Writer: Devin Grayson
Artists: Rick Leonardi (p), Jesse Delperdang & John Lowe (i)
Publisher: DC Comics
Dick’s former partner (and current captain) kicks him off the force after last issue’s discovery that he’s Nightwing. To take his mind off his anger, Dick gives himself twelve hours to solve Chief Redhorn’s murder. Meanwhile, we learn that Blockbuster blames Nightwing for his mother’s death.
In the short time Grayson’s been on the book she’s managed to kill off the most interesting of Nightwing’s Rogues Gallery, Torque, and the main source of his professional and vigilante headaches, Chief Redhorn. With this issue, she seemingly completes her efforts to make this a below average book by taking away one of the most interesting aspects of the books; Dick’s struggle to work within the law (both literally and figuratively) by day and outside of it by night. The re-appearance of Blockbuster was by no means a surprise, but what is surprising is how poorly he’s written. He comes off whiney and less intelligent than previously shown. His new motivation for hating Nightwing feels like a big reach, and that makes for weak conflict. I’ve been reading Nightwing for almost 5 years straight now, and this has to be the worst the title has been in a while.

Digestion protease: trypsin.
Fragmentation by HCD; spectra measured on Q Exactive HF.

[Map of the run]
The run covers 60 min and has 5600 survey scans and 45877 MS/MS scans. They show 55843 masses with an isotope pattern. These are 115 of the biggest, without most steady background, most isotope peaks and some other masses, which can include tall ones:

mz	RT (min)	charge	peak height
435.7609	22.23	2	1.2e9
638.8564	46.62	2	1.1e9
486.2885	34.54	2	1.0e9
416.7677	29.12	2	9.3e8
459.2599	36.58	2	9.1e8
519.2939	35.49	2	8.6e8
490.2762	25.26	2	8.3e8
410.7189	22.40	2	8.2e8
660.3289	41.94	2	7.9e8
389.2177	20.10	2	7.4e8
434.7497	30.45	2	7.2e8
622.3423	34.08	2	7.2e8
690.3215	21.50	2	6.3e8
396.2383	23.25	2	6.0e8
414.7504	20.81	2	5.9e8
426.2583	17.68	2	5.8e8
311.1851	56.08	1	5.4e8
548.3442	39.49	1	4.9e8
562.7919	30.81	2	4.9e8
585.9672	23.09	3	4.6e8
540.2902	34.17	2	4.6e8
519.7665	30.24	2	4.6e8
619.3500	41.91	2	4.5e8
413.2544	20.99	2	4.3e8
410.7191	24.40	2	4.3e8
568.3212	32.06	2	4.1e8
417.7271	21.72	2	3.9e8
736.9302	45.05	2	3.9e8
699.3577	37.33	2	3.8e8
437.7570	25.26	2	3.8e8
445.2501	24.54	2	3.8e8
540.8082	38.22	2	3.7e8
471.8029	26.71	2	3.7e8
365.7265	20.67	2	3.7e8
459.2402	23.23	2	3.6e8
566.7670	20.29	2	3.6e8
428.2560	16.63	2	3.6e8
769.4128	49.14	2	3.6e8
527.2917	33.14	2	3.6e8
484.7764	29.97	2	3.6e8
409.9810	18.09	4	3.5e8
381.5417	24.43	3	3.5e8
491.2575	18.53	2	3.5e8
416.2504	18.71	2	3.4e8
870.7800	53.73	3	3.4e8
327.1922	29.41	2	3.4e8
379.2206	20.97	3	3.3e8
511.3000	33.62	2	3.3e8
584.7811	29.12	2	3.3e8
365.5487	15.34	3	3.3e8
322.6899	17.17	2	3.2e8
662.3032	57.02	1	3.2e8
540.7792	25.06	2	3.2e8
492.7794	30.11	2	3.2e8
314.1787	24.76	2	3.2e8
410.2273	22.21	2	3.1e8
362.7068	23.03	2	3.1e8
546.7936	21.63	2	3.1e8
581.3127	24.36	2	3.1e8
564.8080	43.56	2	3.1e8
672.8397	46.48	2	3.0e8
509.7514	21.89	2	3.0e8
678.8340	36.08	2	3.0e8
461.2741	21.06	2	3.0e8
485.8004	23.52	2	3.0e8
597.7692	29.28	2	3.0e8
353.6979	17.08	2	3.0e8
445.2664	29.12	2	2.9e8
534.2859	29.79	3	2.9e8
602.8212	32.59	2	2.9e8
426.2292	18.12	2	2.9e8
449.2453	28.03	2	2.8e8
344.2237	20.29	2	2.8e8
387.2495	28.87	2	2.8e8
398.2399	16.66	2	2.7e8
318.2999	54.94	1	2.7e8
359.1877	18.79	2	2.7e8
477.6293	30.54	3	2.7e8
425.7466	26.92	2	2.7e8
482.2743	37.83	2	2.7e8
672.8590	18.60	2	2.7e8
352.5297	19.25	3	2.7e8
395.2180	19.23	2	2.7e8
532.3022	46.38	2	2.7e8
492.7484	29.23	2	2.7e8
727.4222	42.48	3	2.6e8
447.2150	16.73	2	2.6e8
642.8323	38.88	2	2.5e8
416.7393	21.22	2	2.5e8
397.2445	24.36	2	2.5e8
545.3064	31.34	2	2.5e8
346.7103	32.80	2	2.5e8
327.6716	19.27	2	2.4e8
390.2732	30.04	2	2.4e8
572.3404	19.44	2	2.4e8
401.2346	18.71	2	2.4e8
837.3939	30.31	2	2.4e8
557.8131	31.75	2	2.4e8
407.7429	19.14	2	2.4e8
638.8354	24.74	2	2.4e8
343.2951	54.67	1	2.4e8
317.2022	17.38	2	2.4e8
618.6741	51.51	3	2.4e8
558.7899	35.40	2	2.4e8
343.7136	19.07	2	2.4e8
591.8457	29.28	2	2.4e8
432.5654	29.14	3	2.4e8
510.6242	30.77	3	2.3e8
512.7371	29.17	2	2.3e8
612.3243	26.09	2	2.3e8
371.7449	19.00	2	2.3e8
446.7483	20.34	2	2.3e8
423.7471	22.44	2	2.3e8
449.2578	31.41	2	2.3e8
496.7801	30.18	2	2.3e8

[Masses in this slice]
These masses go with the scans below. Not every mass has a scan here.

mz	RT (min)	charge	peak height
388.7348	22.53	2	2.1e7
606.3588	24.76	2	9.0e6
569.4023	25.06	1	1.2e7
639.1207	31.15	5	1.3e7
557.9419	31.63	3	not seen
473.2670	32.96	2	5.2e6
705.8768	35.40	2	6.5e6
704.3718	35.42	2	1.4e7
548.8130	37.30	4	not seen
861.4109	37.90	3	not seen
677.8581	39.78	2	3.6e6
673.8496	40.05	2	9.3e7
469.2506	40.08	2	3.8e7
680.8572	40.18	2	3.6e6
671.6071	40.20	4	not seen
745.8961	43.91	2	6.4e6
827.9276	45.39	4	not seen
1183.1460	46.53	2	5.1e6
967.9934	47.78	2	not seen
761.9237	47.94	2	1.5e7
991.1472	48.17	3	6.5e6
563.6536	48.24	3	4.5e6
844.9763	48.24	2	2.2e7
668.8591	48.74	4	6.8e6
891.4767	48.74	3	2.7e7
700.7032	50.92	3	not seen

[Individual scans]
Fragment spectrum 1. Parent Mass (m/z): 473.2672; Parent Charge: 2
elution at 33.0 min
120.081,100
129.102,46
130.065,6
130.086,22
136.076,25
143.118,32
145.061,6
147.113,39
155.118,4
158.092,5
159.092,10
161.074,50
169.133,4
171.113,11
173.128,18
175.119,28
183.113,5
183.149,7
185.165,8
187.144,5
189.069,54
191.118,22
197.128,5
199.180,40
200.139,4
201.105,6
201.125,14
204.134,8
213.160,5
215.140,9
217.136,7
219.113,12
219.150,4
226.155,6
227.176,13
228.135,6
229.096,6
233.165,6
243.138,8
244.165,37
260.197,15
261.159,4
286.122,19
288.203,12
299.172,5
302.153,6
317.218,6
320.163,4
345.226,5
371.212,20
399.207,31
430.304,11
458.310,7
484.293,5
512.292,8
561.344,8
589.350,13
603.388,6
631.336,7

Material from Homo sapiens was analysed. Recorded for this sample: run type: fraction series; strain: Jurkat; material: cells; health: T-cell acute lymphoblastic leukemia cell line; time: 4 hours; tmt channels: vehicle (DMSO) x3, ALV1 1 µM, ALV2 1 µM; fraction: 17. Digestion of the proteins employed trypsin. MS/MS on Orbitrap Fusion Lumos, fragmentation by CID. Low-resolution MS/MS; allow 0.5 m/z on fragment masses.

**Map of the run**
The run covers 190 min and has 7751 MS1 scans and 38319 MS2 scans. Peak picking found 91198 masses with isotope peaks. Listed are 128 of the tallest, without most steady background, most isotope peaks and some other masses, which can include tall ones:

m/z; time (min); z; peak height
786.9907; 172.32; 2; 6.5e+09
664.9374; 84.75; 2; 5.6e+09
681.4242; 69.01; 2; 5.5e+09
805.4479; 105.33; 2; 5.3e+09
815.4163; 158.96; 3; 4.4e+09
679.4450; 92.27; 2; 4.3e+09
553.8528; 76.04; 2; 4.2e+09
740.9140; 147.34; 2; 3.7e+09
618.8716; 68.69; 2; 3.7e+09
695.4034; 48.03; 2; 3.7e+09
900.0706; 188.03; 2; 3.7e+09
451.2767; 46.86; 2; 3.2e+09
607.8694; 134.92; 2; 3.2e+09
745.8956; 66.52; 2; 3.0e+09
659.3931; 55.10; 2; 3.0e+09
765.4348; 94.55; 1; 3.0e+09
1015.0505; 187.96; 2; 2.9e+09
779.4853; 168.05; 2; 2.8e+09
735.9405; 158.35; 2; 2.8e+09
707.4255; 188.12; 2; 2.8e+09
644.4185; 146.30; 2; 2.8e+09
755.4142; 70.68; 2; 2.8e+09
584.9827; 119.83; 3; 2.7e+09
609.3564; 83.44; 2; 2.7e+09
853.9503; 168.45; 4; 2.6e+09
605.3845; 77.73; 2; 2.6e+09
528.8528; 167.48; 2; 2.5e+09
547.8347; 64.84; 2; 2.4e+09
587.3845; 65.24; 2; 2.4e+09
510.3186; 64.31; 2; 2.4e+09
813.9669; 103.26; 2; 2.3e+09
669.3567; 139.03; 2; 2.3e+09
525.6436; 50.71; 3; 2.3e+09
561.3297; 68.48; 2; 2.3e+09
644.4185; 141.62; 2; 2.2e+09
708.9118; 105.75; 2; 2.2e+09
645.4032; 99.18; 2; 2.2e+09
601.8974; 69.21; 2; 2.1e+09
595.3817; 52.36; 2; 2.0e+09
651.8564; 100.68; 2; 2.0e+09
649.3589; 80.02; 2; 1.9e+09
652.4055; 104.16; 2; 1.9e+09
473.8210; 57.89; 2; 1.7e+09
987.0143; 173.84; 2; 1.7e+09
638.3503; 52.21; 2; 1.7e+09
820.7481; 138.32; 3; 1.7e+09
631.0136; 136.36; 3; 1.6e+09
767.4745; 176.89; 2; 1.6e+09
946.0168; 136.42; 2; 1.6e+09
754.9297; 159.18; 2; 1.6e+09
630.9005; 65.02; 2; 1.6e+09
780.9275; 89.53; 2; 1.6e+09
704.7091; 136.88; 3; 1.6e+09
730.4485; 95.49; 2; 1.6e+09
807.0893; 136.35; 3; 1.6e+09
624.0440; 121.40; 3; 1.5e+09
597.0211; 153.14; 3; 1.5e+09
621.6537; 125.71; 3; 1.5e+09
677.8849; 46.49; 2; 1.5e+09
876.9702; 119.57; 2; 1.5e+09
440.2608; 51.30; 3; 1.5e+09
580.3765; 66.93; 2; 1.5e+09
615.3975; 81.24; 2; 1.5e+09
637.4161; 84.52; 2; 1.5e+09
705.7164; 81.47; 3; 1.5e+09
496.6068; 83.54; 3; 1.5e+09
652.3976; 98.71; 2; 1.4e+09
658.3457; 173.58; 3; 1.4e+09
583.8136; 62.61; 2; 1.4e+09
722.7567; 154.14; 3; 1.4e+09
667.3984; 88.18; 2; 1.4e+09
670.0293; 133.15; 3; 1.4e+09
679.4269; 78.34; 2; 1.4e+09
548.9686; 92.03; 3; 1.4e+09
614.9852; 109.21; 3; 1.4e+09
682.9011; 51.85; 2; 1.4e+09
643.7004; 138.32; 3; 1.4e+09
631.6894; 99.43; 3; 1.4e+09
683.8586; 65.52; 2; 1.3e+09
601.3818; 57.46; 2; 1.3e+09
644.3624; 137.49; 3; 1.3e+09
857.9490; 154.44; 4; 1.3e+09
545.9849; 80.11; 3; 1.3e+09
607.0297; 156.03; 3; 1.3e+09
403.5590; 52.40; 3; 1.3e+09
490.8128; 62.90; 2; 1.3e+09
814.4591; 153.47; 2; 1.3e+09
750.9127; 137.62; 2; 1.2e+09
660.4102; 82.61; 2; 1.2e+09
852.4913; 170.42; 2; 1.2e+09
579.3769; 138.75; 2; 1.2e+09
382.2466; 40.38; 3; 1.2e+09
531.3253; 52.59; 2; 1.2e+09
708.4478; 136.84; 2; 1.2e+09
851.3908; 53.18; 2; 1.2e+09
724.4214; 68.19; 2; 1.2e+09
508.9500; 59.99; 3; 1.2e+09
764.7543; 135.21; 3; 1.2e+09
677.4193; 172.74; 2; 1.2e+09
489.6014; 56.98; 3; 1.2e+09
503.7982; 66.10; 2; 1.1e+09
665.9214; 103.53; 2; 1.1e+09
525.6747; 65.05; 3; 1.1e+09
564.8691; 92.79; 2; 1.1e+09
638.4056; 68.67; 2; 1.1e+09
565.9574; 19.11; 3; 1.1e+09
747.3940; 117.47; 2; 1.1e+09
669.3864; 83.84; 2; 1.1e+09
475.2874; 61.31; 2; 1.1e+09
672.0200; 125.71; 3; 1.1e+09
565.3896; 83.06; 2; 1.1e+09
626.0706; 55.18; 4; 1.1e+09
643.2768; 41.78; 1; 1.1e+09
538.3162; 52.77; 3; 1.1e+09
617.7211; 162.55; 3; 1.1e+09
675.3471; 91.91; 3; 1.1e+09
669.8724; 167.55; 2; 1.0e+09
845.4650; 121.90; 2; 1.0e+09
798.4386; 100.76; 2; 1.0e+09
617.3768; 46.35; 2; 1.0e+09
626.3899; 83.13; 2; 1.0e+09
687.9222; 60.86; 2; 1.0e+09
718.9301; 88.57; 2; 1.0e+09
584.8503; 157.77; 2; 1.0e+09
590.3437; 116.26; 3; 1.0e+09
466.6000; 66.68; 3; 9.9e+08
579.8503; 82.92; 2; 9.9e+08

So what’s keeping me on the title? For all she’s done to kill the plot, Grayson does have some good ideas. The new, female version of Tarantula could prove intriguing, especially given the events of this issue. The author seems to have a deep understanding of the character and she writes Dick in such a way that I can identify with him. He’s mad at being fired, and we see him both lose himself in his other job and take out his frustrations on his girlfriend. Watching Dick combine detective and acrobatic skills was a lot of fun, as is reading his inner monologue.
This issue was actually a lot of fun to read once I got past the first few pages, and that’s due in large part to Rick Leonardi’s pencils. The meat of the story is Dick trying to solve the murder of Chief Redhorn, and given that there are very few ways to kill a cop while he’s on one of the top floors of his station Leonardi gets to showcase Nightwing’s acrobatic abilities. His style reminds me of Mark Bagley’s over in Ultimate Spider-Man as neither is particularly flashy, but their work is expressive without getting in the way of the story. That’s something I couldn’t say about previous Nightwing artists Scott McDaniel and Trevor McCarthy. Unfortunately, the inking team gets a little too carried away when outlining the characters and they end up looking like they were pulled out of the short lived “Clerks” cartoon.
If you want a good story featuring a non-super-powered vigilante, do yourself a favor and pick up any of the Chuck Dixon, Scott McDaniel Nightwing trades. The current iteration of the character is nothing like those early stories, and fans of Dick Grayson’s alter ego are worse for it.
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